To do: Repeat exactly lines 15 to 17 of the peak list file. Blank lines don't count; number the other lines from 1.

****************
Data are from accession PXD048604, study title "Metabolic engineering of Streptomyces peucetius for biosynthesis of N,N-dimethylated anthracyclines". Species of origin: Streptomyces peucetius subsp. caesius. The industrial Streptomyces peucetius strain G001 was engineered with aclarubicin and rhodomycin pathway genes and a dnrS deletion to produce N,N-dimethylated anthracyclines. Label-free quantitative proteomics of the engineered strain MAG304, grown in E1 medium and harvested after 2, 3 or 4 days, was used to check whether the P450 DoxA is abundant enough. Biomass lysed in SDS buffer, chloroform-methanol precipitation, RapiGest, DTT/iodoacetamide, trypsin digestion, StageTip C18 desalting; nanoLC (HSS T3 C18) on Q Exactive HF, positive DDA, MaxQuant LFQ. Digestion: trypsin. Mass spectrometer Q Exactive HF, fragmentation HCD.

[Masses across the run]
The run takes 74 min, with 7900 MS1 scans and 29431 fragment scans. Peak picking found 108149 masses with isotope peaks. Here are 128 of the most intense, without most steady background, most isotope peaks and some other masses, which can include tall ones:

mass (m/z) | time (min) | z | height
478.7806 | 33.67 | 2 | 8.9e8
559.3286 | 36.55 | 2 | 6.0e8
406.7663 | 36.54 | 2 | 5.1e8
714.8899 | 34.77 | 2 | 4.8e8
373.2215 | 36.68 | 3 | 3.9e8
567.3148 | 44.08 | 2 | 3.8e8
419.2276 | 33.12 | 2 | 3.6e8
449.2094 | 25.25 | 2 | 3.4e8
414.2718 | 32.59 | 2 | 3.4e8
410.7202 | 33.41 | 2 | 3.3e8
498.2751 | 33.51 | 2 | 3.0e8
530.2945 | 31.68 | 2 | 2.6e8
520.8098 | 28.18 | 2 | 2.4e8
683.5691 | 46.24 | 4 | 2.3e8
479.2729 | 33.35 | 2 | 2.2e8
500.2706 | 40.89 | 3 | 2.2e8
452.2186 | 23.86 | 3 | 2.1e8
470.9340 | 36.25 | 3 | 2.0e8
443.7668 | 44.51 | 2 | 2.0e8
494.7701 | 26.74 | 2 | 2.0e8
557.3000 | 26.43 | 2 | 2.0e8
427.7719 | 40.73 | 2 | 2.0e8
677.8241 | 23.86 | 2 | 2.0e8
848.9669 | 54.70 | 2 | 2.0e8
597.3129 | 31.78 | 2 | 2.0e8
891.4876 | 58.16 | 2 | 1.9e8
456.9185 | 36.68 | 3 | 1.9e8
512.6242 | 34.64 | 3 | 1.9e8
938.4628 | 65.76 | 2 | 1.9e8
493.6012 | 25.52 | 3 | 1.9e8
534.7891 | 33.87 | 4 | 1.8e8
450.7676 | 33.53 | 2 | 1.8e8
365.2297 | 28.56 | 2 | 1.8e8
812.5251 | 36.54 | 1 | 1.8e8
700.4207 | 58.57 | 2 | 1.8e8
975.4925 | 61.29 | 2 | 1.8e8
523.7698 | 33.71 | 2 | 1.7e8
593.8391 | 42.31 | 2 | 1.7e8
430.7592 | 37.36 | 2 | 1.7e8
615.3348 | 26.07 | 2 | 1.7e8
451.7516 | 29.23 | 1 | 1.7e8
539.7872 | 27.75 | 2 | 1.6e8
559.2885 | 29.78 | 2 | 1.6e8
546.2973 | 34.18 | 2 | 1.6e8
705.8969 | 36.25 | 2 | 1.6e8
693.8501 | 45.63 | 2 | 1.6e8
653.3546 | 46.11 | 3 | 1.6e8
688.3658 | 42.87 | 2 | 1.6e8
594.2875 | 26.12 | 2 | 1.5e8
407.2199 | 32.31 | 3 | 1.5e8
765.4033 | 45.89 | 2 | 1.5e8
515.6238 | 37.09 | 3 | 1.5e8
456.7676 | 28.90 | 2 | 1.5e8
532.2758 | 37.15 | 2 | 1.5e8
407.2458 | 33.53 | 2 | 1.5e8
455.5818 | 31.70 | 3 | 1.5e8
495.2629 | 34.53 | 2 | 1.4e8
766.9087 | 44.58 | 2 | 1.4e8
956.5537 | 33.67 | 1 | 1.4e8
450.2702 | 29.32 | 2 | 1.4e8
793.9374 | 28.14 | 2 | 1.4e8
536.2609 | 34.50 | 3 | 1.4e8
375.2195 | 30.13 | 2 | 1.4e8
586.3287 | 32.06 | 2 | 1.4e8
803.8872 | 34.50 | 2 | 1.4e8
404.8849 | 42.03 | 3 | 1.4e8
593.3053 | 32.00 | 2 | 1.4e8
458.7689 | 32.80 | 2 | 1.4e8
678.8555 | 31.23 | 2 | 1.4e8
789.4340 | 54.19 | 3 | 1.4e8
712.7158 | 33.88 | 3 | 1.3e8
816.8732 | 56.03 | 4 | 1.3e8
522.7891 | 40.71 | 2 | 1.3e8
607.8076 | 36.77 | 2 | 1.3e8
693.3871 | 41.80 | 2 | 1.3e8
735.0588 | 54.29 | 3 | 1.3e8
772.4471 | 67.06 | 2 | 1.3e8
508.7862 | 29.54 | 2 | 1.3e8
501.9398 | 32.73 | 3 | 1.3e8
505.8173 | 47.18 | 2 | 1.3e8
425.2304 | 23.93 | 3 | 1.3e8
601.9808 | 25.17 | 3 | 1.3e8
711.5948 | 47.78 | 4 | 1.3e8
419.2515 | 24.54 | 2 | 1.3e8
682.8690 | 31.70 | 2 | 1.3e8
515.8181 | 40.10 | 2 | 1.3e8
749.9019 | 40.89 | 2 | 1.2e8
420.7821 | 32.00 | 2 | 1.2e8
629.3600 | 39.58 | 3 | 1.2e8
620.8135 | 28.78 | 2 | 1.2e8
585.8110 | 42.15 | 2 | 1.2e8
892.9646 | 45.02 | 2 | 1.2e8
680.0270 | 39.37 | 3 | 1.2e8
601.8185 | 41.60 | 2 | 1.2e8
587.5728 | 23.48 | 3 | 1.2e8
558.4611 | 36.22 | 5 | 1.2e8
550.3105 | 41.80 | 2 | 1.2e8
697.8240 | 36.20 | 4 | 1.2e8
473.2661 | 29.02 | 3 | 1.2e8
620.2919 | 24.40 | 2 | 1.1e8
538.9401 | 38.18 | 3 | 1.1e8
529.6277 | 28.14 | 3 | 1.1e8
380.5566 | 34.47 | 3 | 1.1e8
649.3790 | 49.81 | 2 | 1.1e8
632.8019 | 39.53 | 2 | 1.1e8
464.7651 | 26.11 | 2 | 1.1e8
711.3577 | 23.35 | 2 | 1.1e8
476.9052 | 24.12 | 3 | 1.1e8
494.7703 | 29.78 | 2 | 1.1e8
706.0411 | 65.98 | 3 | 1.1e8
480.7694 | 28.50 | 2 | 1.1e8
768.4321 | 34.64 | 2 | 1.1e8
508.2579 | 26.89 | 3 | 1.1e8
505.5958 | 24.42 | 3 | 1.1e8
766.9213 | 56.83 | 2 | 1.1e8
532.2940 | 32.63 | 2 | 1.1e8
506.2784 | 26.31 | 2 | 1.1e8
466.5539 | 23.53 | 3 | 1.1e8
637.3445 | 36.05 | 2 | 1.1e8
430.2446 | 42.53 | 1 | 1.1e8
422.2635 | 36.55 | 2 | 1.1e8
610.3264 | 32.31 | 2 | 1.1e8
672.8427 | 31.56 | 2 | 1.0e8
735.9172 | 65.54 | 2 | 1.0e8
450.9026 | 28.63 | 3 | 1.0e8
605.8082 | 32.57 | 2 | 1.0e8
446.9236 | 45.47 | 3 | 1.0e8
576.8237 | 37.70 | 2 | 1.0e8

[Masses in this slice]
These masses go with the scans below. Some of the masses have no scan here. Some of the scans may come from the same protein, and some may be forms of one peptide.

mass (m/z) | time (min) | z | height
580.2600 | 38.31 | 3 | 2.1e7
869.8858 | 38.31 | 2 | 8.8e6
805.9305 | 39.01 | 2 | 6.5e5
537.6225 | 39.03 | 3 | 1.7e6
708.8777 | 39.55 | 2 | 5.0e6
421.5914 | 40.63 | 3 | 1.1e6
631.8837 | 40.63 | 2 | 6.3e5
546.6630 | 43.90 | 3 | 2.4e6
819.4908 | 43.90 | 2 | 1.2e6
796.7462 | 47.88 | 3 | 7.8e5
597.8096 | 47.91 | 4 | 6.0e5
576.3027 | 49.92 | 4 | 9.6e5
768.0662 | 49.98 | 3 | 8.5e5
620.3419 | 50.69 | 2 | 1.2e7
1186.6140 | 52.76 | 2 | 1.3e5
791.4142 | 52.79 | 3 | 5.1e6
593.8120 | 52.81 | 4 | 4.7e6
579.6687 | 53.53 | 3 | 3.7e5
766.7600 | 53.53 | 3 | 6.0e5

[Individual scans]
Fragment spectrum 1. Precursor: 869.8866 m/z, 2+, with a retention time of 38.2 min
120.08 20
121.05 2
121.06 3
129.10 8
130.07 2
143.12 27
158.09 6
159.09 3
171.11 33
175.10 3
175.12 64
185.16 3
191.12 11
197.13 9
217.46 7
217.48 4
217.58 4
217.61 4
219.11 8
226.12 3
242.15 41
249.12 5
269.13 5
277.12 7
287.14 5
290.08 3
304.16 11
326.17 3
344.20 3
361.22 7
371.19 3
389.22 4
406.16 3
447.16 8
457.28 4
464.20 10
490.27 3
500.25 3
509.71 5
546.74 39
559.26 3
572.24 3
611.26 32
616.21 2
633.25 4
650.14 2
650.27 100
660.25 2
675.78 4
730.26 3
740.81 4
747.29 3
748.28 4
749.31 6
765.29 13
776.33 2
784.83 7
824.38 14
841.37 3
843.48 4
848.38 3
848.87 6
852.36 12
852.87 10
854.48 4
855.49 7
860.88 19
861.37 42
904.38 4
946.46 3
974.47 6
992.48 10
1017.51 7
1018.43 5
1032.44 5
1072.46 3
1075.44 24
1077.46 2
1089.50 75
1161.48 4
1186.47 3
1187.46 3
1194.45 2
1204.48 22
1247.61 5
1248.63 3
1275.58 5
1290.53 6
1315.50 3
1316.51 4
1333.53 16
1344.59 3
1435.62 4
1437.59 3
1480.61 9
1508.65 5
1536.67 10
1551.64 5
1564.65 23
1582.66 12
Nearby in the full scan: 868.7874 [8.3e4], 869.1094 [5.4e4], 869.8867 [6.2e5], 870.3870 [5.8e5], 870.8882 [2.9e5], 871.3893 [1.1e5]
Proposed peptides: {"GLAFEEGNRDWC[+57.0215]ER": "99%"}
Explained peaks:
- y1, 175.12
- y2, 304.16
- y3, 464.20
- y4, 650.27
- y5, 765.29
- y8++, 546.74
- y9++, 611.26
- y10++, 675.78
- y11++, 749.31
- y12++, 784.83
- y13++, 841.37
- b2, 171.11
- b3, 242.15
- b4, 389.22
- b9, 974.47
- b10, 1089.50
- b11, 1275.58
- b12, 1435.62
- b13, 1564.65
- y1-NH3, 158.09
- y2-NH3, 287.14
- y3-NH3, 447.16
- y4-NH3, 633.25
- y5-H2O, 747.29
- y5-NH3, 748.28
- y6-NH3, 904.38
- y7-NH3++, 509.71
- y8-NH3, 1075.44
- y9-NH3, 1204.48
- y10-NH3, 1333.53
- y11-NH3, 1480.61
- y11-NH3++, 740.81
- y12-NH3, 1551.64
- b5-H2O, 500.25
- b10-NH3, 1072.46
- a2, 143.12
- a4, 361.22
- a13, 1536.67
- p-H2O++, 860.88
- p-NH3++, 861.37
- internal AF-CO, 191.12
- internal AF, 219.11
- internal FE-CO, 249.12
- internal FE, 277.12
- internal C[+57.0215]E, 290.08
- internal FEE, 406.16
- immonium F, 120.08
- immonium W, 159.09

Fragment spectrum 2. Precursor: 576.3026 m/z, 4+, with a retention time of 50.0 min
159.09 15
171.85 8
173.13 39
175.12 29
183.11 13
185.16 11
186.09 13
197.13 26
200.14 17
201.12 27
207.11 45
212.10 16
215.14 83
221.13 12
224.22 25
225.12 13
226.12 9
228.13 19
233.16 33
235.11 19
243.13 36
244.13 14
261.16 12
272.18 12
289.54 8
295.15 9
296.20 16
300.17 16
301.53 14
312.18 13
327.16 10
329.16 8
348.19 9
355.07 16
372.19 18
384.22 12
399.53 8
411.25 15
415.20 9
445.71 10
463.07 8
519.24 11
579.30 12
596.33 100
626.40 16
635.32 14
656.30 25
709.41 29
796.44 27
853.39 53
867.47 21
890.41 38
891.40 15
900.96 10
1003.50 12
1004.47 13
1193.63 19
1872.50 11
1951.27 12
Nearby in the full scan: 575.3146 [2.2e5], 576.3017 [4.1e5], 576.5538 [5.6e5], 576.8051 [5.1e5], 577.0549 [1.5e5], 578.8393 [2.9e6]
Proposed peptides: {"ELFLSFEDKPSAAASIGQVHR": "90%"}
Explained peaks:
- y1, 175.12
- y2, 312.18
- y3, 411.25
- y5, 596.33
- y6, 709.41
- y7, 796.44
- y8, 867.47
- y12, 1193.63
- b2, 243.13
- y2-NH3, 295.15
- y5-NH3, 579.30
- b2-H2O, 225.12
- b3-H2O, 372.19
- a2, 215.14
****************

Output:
498.2751 | 33.51 | 2 | 3.0e8
530.2945 | 31.68 | 2 | 2.6e8
520.8098 | 28.18 | 2 | 2.4e8